While hair loss medications like finasteride and minoxidil might be the best treatment to prevent further hair loss, you’ve already lost so much that it’s unlikely they’ll have a significant aesthetic impact on your hair.
While you may be able to restore some coverage with a hair transplant, it’s unlikely that surgery can fully restore your hair. You may need to undergo several procedures to achieve a satisfying result.
Stage 7 Hair Loss (Norwood Type 7)
Norwood Type 7 hair loss is the most severe form of hair loss. By this stage, almost none of the hair on your scalp will be left, aside from a few stray hairs or small areas with relatively mild hair growth.
By this point, the classic horseshoe pattern of hair around the back and sides of your head is all that’s left. This hair may be relatively fine and lacking in density.
Treating Stage 7 Hair Loss
Unfortunately, by the time you make it to this stage, your options are very limited.
Because your hair loss is already severe, medications like finasteride and minoxidil aren’t very likely to have a significant impact on your hair’s thickness or appearance.
While a hair transplant may help to give you some coverage, it’s unlikely that you’ll have enough donor hairs for an appealing result.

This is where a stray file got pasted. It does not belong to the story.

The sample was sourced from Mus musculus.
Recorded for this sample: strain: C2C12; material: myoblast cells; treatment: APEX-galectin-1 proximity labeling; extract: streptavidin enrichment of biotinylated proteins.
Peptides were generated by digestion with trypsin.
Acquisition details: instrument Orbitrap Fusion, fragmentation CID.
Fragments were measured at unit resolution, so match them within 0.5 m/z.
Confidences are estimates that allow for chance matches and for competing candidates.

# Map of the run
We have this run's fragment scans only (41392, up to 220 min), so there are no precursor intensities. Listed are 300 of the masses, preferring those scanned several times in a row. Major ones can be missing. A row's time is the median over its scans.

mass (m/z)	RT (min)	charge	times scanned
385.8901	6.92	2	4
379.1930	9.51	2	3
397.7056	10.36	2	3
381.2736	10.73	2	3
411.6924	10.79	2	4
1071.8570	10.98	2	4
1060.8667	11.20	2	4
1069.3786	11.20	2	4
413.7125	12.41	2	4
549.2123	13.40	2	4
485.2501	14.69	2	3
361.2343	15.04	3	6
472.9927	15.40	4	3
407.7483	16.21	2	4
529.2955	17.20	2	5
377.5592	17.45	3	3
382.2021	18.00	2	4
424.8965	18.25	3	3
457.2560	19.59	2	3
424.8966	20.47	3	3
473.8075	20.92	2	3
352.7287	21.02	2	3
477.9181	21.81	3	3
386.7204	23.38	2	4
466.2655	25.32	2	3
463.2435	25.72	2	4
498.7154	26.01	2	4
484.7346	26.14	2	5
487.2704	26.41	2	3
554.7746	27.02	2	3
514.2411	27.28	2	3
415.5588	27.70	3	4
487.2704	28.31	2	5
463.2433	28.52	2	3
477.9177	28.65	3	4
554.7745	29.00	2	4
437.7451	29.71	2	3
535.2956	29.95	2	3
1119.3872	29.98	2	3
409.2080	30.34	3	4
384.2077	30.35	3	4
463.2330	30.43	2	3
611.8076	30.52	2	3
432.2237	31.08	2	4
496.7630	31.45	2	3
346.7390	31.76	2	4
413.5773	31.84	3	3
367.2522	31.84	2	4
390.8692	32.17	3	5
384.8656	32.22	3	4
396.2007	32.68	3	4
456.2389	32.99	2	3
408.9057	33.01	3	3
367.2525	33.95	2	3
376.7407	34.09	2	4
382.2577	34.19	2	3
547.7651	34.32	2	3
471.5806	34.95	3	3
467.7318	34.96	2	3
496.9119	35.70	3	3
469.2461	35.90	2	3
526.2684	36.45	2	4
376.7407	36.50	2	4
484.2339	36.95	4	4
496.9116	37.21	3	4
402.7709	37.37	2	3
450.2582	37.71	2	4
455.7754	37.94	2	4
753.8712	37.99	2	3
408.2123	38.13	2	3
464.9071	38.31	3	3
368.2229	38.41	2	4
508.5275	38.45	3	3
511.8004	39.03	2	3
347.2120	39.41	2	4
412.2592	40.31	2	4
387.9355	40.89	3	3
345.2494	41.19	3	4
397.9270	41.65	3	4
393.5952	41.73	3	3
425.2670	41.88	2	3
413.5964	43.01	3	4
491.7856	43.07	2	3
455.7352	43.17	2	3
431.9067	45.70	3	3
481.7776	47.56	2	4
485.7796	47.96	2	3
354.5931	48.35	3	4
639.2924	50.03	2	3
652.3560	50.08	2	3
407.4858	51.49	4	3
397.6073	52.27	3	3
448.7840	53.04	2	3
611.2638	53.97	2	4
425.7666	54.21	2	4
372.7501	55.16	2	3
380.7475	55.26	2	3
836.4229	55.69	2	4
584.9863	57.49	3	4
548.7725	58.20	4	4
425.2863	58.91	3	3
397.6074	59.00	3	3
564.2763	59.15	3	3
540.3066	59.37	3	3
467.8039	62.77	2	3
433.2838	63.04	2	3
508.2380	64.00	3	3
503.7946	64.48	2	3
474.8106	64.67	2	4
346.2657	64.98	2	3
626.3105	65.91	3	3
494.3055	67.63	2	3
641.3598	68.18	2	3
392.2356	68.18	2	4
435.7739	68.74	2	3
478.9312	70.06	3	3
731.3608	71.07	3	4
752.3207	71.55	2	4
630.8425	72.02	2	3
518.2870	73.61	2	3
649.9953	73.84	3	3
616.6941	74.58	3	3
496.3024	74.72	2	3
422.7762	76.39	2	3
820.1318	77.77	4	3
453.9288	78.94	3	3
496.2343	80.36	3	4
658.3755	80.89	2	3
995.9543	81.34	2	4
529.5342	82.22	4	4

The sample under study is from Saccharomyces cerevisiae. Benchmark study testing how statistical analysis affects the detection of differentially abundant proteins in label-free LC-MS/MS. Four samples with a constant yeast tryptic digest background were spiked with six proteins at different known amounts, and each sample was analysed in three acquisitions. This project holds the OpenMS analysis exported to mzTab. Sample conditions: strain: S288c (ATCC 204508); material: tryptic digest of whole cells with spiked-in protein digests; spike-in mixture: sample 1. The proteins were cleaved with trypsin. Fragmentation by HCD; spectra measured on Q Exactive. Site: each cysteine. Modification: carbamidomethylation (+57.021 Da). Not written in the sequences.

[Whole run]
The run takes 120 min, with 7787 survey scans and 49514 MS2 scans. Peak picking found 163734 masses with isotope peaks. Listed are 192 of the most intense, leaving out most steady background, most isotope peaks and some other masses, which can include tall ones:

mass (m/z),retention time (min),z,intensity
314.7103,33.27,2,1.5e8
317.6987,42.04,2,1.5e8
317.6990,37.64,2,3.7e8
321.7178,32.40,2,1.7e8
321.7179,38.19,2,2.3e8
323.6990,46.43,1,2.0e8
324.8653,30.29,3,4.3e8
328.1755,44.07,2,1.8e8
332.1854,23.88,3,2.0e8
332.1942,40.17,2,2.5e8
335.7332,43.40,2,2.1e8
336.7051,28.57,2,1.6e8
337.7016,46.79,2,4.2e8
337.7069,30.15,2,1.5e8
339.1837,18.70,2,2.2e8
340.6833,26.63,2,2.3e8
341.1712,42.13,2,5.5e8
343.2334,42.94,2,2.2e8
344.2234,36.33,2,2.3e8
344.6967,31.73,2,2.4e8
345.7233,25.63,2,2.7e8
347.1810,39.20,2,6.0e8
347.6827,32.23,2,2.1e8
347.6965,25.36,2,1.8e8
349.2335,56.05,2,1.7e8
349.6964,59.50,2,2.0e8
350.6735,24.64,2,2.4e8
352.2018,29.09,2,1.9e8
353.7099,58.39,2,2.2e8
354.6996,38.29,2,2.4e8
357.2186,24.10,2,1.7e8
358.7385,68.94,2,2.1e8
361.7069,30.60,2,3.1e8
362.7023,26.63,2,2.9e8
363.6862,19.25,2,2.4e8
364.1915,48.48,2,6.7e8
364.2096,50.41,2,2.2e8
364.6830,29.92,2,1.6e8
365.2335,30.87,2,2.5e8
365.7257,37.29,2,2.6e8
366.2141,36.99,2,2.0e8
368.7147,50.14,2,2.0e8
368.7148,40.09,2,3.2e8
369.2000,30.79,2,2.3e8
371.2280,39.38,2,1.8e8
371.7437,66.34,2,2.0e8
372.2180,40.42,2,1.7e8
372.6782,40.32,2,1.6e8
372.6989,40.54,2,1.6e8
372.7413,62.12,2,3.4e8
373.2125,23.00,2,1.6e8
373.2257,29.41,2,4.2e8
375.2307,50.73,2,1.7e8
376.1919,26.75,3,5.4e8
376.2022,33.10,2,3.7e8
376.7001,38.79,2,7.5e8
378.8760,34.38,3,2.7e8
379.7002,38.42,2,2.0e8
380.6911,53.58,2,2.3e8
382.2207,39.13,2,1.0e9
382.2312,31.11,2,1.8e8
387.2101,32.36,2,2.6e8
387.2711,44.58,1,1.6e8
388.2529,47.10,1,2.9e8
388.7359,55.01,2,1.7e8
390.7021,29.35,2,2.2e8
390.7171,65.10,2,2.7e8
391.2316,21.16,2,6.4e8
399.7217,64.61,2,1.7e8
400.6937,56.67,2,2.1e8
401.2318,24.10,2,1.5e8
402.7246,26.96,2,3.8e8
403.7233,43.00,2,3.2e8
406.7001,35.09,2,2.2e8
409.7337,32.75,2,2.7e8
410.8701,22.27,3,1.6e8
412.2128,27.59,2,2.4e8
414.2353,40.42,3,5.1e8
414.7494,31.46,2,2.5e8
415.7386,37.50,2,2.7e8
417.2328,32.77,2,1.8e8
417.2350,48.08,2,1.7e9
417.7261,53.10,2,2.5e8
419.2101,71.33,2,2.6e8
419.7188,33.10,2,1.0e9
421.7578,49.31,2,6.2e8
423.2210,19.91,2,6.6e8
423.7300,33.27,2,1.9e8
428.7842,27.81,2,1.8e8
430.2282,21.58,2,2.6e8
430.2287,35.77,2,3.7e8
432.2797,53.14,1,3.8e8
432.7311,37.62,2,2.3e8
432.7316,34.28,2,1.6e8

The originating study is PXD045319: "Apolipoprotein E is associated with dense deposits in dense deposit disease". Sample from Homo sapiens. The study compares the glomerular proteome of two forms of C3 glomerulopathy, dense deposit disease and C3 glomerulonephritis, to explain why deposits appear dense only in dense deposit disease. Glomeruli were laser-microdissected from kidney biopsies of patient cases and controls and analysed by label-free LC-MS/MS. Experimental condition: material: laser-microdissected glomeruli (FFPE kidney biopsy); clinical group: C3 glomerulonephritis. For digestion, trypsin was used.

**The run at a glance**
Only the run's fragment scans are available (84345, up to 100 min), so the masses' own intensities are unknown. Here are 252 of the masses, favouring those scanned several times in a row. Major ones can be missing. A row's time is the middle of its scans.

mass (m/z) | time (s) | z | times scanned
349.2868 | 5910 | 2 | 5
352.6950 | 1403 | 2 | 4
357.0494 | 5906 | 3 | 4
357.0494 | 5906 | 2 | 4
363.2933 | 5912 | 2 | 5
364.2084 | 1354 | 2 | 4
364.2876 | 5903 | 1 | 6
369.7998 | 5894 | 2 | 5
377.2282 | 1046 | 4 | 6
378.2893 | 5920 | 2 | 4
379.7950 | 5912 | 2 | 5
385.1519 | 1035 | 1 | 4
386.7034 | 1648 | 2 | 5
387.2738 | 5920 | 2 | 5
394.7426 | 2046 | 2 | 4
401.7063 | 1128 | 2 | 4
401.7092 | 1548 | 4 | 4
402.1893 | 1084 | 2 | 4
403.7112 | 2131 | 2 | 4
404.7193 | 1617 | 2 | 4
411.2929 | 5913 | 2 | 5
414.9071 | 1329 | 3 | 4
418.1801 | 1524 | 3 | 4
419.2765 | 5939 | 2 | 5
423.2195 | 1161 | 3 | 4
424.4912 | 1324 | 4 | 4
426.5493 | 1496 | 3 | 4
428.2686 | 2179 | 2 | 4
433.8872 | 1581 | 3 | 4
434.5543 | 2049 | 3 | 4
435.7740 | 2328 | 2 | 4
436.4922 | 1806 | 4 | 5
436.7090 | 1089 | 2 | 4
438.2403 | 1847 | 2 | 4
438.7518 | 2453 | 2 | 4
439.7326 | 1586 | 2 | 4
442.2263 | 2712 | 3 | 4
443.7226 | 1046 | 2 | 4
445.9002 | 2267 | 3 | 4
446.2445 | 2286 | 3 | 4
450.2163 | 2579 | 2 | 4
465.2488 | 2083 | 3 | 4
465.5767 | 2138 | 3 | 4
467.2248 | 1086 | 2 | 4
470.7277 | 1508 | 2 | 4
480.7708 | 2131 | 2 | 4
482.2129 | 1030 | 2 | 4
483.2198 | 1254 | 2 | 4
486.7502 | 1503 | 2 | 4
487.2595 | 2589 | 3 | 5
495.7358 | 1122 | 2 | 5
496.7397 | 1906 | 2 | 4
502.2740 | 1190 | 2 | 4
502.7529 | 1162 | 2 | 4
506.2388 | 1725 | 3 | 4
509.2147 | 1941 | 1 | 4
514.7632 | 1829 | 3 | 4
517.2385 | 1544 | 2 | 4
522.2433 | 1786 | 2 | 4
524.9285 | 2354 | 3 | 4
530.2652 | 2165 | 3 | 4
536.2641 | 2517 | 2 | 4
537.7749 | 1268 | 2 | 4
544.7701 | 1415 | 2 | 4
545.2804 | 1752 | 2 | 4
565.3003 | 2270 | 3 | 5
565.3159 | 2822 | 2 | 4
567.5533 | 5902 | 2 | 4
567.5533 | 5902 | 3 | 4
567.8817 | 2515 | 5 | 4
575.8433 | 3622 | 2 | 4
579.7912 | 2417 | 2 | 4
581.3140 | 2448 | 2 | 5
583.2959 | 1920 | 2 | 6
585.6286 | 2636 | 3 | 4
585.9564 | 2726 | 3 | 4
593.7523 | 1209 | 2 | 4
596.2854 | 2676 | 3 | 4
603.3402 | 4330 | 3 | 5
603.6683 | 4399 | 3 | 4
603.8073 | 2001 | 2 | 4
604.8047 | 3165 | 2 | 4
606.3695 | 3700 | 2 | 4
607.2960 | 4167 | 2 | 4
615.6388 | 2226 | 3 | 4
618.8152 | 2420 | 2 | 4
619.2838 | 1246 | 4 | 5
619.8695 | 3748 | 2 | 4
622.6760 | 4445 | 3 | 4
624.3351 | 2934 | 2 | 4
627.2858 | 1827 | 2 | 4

However, there’s still one option: shave your head and own the fact that you’re bald.
Not only does Mr Clean look unapologetically masculine -- it’s also a simple way to save money that you’d otherwise spend on haircuts.
Norwood Scale Hair Loss Tracking
Your first move should be making an appointment with a certified dermatologist or healthcare professional that specializes in hair loss.
But, if you'd rather monitor the situation yourself before calling in the heavy artillery, here're a few useful tips:
To start tracking your hair loss, take a series of reference photos of your hair. You can use these as a visual baseline to see if there are any changes in your hairline over the next few months or years.
Take one photo of your hairline. You can do this easily with the selfie camera on your phone, or by taking a photo in the bathroom mirror. Make sure your face and hairline are well lit, as it can be hard to difficult your hairline clearly in a poorly lit or underexposed photo.
To get a good view of your hairline, tilt your head forward slightly so that your hairline and the top of your head are both clearly visible. This photo should show any change in your hairline from the front.